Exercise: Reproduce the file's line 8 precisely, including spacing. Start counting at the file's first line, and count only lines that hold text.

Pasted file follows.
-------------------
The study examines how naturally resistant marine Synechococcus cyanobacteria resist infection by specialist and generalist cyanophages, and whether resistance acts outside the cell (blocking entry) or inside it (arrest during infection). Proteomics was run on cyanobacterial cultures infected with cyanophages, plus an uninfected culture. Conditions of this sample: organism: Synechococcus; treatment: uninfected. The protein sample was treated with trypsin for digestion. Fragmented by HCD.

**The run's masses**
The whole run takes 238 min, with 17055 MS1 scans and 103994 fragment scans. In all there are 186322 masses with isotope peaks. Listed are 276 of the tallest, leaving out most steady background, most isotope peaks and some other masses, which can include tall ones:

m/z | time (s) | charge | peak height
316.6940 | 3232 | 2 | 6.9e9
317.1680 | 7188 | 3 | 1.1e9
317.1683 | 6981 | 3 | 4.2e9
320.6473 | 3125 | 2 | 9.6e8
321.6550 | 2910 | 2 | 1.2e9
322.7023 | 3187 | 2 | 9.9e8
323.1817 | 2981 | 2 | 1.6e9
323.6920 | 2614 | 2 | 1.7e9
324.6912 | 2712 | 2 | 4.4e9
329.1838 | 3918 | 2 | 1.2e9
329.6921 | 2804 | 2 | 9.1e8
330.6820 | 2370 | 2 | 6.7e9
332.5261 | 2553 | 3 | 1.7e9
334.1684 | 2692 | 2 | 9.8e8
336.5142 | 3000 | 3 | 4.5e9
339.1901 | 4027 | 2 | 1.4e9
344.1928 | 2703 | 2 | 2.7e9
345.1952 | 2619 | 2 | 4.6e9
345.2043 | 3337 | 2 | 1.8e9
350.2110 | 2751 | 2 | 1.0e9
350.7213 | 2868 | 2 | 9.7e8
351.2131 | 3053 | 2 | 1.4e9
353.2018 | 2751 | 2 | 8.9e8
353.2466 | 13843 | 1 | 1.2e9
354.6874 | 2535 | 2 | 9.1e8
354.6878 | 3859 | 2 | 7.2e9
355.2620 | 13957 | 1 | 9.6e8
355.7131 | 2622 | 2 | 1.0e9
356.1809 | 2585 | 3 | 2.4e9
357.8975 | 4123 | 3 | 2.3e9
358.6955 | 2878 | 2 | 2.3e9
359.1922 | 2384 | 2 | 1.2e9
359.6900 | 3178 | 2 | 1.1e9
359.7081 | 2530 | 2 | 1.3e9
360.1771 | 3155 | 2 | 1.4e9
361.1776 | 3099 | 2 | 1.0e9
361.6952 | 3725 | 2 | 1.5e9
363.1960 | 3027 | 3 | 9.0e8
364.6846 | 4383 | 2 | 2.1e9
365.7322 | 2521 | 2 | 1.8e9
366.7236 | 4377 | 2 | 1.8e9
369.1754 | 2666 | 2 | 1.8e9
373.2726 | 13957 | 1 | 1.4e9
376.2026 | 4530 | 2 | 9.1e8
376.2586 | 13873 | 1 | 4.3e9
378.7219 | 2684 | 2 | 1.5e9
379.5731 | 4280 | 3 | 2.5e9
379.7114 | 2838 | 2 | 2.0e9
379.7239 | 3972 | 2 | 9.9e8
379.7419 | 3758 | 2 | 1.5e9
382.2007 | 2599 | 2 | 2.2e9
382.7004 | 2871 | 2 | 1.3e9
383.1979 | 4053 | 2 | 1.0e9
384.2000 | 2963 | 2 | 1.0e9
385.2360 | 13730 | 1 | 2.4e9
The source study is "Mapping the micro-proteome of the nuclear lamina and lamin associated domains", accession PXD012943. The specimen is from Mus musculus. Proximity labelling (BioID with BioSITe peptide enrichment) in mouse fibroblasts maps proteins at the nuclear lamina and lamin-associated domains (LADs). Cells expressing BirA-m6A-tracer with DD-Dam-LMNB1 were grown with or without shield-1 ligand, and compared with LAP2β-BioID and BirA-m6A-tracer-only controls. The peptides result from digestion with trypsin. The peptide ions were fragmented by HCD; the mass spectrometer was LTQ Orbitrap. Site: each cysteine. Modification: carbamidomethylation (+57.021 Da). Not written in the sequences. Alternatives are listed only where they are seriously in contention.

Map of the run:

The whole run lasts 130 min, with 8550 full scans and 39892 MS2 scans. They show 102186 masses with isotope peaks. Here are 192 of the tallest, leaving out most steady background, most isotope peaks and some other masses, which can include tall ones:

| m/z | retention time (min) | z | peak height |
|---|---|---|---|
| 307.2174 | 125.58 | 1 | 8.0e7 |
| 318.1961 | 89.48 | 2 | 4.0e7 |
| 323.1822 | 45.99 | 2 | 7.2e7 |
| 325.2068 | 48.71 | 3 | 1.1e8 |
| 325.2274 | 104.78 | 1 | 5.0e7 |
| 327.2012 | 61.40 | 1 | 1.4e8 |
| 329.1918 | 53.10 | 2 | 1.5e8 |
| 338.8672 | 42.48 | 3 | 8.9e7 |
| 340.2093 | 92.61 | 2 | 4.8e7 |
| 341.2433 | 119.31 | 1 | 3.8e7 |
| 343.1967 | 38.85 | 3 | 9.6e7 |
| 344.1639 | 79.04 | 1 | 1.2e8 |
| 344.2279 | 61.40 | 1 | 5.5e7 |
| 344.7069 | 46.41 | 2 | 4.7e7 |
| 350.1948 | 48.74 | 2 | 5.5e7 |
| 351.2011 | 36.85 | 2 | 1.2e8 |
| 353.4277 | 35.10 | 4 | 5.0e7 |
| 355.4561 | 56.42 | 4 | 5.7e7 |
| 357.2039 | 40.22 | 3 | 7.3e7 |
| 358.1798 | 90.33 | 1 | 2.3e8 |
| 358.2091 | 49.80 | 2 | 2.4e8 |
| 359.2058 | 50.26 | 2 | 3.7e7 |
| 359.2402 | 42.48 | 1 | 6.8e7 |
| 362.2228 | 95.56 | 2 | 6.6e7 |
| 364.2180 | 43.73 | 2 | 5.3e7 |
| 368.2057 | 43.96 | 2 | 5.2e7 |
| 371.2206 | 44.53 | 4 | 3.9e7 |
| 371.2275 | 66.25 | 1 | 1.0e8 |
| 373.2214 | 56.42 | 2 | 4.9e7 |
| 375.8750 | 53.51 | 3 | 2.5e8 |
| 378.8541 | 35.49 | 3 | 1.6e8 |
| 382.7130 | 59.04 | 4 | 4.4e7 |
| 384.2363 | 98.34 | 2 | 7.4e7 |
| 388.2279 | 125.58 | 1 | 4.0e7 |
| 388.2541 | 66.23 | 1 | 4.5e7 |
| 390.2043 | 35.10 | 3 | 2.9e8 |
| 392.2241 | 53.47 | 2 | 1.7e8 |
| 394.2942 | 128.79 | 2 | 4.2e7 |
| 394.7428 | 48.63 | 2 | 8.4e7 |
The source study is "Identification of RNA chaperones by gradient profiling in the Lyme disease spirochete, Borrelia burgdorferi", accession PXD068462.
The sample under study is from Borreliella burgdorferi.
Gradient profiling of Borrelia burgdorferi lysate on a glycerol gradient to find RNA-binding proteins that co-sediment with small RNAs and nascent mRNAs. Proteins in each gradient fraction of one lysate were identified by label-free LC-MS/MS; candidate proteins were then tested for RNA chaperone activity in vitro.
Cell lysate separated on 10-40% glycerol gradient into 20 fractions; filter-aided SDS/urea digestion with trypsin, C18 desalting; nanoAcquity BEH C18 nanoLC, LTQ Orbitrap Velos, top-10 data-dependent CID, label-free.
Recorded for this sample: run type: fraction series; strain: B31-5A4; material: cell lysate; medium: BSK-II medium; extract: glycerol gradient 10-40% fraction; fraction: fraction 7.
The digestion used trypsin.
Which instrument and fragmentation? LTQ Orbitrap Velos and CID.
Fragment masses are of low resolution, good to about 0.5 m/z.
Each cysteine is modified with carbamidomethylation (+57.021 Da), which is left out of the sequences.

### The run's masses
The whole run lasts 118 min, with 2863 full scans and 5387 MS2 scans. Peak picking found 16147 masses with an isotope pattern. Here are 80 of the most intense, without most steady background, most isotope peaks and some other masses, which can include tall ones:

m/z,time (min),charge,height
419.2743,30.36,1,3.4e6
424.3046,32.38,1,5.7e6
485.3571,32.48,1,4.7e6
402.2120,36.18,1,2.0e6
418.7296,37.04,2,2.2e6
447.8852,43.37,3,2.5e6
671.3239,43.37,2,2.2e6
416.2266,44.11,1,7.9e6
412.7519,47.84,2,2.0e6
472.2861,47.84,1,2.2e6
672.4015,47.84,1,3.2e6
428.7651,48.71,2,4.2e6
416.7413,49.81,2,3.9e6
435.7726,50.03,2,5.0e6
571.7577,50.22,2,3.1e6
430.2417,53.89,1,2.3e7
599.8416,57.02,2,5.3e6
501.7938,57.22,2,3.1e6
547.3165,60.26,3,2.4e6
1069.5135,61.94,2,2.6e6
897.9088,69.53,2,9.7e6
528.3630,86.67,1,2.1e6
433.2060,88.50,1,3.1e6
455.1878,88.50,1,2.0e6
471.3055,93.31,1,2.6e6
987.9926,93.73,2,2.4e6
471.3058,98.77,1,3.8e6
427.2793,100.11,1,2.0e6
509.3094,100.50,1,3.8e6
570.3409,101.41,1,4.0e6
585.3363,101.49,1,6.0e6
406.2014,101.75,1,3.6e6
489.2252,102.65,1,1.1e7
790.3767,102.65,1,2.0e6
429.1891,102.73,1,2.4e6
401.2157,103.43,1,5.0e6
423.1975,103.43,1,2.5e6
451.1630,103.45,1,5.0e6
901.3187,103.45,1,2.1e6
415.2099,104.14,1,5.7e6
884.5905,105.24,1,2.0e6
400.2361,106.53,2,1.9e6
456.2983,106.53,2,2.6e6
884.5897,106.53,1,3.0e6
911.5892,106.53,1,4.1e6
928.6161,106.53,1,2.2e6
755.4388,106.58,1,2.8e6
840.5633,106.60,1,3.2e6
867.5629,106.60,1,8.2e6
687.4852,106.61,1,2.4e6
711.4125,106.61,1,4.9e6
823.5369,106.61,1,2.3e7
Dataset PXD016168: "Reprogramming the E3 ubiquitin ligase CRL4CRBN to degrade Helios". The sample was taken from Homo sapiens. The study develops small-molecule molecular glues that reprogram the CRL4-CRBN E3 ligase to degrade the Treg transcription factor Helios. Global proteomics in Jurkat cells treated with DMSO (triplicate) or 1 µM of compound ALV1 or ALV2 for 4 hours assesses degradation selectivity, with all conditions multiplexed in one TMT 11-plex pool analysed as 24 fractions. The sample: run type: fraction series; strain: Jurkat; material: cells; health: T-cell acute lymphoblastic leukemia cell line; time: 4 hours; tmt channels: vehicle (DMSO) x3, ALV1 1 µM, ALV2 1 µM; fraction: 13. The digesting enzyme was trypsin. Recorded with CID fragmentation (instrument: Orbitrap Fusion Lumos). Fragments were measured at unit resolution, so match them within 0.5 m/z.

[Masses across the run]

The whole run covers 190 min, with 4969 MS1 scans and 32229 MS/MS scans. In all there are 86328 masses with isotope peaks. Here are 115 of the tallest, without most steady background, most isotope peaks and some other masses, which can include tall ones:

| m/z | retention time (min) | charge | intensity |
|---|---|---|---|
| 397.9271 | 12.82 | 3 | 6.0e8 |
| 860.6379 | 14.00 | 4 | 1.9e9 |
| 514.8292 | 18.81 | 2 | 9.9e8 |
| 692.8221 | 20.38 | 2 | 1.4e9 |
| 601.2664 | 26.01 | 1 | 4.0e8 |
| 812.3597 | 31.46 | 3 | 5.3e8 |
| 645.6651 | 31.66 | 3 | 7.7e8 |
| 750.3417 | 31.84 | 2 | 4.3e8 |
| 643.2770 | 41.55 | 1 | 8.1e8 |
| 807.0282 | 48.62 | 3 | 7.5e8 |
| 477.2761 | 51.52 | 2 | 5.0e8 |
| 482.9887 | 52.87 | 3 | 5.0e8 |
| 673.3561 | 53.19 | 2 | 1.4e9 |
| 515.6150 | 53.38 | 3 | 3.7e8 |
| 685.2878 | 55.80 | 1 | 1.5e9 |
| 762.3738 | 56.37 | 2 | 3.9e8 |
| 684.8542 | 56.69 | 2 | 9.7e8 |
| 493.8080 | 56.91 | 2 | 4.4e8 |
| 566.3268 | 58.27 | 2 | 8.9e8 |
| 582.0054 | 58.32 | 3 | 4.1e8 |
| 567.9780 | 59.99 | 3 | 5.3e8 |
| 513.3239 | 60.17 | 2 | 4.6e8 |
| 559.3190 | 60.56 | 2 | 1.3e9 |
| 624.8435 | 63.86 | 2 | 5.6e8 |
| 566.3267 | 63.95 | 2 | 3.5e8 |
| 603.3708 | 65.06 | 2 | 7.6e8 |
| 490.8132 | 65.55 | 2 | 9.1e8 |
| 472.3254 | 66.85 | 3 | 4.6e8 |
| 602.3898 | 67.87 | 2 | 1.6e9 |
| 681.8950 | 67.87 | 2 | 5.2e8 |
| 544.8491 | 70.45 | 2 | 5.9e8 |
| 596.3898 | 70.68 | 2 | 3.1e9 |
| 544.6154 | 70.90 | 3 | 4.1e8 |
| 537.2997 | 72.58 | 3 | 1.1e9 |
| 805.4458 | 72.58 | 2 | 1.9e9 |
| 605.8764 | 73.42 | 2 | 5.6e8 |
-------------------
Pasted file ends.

320.6473 | 3125 | 2 | 9.6e8